Who will win?

I think you can count out Mondays at Racine because it’s about women, and the Academy is mostly comprised of men. Redemption feels too slight to have a real chance at winning. Kings Point might have the outside odds, but I believe the real race is between Inocente and Open Heart. I’m going to give the edge to Inocente, because it’s the better film and deals with some issues that feel more relevant to American-based voters (homelessness, illegal immigration, education). The movies the Academy singled out this year are pretty good for the most part, though none of them really feel like anything we’ll still be talking about years down the line.

Road to the Oscars Series

January 14: Best Visual Effects – Ian Murphy

January 16: Best Sound Editing – Ian Murphy

January 18: Best Sound Mixing – Michael Benedict

January 21: Best Cinematography – Scott Youngbauer

January 23: Best Costume Design – Ian Murphy

January 25: Best Makeup and Hairstyling – Rebecca Susmarski

January 28: Best Film Editing – Dan Schindel

January 30: Best Production Design – Scott Youngbauer

February 1: Best Animated Feature – Carlos Aguilar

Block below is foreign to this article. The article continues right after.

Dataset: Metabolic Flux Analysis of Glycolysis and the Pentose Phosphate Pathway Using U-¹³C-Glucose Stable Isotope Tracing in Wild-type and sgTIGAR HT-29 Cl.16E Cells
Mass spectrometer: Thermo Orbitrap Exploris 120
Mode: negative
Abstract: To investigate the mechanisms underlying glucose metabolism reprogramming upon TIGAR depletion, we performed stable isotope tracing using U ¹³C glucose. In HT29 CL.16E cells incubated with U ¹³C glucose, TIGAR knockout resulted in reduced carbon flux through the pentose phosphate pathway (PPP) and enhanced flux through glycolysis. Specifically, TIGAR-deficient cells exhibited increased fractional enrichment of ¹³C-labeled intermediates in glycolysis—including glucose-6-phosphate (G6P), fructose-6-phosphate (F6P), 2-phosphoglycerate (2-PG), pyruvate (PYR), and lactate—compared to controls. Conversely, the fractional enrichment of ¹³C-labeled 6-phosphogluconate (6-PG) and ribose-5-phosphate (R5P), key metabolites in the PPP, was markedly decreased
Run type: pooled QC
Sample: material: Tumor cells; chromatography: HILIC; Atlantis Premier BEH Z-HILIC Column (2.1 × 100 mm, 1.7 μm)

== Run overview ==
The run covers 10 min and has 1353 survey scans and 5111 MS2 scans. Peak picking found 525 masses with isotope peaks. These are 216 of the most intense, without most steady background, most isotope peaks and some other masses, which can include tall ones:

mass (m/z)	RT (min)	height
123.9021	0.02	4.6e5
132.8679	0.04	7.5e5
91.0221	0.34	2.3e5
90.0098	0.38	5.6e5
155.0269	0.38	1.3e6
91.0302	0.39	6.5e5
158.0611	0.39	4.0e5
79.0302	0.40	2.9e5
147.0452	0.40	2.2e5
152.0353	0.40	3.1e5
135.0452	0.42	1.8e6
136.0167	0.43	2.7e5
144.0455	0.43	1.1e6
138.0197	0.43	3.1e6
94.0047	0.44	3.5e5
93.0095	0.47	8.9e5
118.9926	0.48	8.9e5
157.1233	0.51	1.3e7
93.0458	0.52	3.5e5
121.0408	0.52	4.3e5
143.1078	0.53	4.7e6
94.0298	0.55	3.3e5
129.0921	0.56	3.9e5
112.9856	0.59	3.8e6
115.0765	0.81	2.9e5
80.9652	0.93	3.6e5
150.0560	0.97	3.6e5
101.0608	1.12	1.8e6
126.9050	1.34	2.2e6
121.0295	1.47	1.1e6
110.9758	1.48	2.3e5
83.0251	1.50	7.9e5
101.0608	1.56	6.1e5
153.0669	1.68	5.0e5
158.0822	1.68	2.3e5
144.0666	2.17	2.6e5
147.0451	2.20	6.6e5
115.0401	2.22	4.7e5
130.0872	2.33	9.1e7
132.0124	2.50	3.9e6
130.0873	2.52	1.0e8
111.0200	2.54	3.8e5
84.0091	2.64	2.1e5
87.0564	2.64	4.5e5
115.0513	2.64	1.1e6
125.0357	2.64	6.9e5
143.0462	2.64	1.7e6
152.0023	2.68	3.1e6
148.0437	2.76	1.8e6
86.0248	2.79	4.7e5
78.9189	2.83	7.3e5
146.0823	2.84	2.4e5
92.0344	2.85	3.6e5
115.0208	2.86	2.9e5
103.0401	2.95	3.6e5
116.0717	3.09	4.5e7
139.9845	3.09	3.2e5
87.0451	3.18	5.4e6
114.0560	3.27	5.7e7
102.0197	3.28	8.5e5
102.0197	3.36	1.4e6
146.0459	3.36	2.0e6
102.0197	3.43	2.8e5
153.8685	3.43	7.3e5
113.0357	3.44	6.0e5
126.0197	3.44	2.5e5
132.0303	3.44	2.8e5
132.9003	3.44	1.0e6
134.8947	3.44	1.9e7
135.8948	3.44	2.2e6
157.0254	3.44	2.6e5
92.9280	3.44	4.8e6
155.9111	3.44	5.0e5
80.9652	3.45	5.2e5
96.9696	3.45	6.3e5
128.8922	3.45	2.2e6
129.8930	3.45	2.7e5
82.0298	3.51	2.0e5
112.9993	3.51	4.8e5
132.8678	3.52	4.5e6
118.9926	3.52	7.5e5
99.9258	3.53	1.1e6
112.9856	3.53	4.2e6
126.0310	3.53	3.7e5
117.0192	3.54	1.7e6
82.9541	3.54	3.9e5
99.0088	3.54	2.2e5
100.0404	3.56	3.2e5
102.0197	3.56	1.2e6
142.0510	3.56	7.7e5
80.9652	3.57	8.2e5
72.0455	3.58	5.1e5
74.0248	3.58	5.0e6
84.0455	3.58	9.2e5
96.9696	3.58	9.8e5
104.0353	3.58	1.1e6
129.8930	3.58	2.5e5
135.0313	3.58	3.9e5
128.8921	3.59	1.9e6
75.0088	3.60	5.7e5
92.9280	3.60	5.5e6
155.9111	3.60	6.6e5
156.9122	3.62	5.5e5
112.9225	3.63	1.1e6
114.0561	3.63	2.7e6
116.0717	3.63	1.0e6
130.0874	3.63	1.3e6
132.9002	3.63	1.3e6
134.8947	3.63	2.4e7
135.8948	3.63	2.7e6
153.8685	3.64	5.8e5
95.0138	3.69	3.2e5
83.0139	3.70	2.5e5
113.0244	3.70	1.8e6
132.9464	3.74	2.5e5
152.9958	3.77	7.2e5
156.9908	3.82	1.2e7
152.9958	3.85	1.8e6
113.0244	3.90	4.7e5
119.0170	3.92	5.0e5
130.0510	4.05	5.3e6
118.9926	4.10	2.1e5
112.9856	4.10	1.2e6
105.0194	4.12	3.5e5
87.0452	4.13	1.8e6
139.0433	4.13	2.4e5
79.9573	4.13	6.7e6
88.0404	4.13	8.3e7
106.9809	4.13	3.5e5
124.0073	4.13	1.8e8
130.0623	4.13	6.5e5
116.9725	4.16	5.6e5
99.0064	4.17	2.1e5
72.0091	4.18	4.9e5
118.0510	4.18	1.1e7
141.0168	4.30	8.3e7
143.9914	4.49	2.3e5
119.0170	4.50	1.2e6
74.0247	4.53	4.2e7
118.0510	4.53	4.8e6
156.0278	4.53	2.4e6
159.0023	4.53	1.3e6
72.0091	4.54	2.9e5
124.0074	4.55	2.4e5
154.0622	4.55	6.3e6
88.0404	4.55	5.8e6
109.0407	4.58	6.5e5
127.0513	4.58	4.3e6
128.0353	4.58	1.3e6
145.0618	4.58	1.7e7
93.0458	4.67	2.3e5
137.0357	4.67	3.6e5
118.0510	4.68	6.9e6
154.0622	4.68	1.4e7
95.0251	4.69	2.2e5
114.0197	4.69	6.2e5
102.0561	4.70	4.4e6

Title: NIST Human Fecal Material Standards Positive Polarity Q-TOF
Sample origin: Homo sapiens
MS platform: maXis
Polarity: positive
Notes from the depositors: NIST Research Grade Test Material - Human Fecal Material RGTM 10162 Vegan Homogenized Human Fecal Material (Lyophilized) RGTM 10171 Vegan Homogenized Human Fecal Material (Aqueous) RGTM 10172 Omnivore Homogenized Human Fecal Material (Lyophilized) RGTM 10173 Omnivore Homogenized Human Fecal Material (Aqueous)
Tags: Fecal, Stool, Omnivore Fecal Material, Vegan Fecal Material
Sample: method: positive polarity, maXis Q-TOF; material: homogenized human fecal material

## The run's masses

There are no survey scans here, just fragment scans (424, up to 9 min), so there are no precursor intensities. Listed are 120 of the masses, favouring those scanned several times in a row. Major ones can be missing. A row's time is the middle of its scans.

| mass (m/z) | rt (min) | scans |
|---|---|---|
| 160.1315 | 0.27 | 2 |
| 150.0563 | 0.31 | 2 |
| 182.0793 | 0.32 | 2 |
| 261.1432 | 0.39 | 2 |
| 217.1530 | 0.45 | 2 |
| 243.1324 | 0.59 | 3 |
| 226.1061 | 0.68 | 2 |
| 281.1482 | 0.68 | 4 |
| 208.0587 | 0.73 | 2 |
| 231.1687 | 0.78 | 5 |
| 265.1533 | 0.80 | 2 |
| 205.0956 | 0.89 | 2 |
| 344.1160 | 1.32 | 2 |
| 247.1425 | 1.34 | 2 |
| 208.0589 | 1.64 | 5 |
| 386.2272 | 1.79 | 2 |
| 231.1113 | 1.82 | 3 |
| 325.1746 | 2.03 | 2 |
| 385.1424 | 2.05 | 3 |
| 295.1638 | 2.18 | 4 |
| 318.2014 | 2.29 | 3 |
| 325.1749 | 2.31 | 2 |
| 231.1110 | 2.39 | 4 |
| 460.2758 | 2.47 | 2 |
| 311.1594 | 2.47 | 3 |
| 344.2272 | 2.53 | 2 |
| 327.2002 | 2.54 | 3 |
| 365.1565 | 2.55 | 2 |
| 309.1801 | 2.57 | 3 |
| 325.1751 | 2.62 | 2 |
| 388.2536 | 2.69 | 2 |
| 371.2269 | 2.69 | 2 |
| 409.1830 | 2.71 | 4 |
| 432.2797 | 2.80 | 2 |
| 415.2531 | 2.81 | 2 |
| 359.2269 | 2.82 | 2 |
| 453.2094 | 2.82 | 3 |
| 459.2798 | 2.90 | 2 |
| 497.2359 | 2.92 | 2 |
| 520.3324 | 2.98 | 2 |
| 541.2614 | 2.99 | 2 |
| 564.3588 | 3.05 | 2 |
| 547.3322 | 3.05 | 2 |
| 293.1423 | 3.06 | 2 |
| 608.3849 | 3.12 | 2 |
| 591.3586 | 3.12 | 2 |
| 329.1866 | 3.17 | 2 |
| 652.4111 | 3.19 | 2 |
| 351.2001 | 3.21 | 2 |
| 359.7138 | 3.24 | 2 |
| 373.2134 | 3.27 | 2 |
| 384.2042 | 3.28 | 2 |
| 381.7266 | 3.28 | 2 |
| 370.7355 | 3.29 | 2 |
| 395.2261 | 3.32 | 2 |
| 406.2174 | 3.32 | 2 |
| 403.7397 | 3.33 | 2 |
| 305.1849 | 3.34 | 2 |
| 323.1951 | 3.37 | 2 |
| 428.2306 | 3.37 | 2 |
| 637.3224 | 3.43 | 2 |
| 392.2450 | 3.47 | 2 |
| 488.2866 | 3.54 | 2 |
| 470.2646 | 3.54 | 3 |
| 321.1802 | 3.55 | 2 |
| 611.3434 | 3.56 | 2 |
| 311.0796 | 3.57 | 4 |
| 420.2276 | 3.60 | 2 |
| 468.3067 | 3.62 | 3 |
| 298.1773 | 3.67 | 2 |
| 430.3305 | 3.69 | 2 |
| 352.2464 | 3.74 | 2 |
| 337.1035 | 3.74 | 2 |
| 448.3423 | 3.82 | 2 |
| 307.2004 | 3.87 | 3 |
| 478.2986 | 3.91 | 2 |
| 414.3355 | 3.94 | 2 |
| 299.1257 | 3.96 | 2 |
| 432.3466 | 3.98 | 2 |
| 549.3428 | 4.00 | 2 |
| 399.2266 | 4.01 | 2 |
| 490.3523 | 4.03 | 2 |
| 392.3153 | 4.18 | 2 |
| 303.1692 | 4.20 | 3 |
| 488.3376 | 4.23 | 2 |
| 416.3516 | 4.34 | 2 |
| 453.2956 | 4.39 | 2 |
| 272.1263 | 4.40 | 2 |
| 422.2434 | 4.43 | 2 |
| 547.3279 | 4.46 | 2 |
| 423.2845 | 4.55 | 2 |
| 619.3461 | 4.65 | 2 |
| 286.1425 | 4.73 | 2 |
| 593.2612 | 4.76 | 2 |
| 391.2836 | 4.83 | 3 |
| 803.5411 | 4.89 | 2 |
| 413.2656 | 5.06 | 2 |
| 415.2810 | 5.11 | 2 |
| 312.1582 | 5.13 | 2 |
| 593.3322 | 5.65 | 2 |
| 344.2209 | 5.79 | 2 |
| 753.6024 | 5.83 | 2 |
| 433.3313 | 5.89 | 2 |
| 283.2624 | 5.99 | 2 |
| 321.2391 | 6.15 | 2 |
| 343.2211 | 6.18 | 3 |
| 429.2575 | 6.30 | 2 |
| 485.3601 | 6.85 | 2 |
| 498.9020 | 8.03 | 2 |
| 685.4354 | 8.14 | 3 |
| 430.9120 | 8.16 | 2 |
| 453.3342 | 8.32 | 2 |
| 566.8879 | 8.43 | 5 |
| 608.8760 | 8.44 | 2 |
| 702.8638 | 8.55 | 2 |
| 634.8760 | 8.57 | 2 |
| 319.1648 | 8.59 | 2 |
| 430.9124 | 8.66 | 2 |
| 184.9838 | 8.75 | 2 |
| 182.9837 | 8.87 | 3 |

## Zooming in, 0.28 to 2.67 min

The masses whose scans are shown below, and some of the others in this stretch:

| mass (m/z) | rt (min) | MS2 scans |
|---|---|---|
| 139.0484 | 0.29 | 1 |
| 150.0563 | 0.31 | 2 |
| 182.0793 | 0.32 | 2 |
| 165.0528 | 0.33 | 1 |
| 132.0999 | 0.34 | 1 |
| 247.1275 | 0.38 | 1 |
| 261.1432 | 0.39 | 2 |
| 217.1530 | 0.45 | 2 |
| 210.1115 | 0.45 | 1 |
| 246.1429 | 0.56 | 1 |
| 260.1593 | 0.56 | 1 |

February 4: Best Documentary Feature – Dan Schindel

February 7: Best Documentary Short Subject – Dan Schindel

February 8: Best Live Action Short – Carlos Aguilar

February 9: Best Animated Short – Kit Bowen

February 10: Best Foreign Language Film – Carlos Aguilar

February 11: Best Original Score – Adam Spunberg

February 12: Best Original Song – Adam Spunberg

February 13: Best Original Screenplay – Dan Schindel

February 14: Best Adapted Screenplay – Jeremy Martin

February 16: Best Supporting Actor – Angela Stern

February 17: Best Supporting Actress – Hiko Mitsuzuka

February 18: Best Actress – Andrew Payne

February 19: Best Actor – Kit Bowen

February 20: Best Director – Andrew Payne

February 21: Best Picture – Kit Bowen

February 24: 85th Annual Academy Awards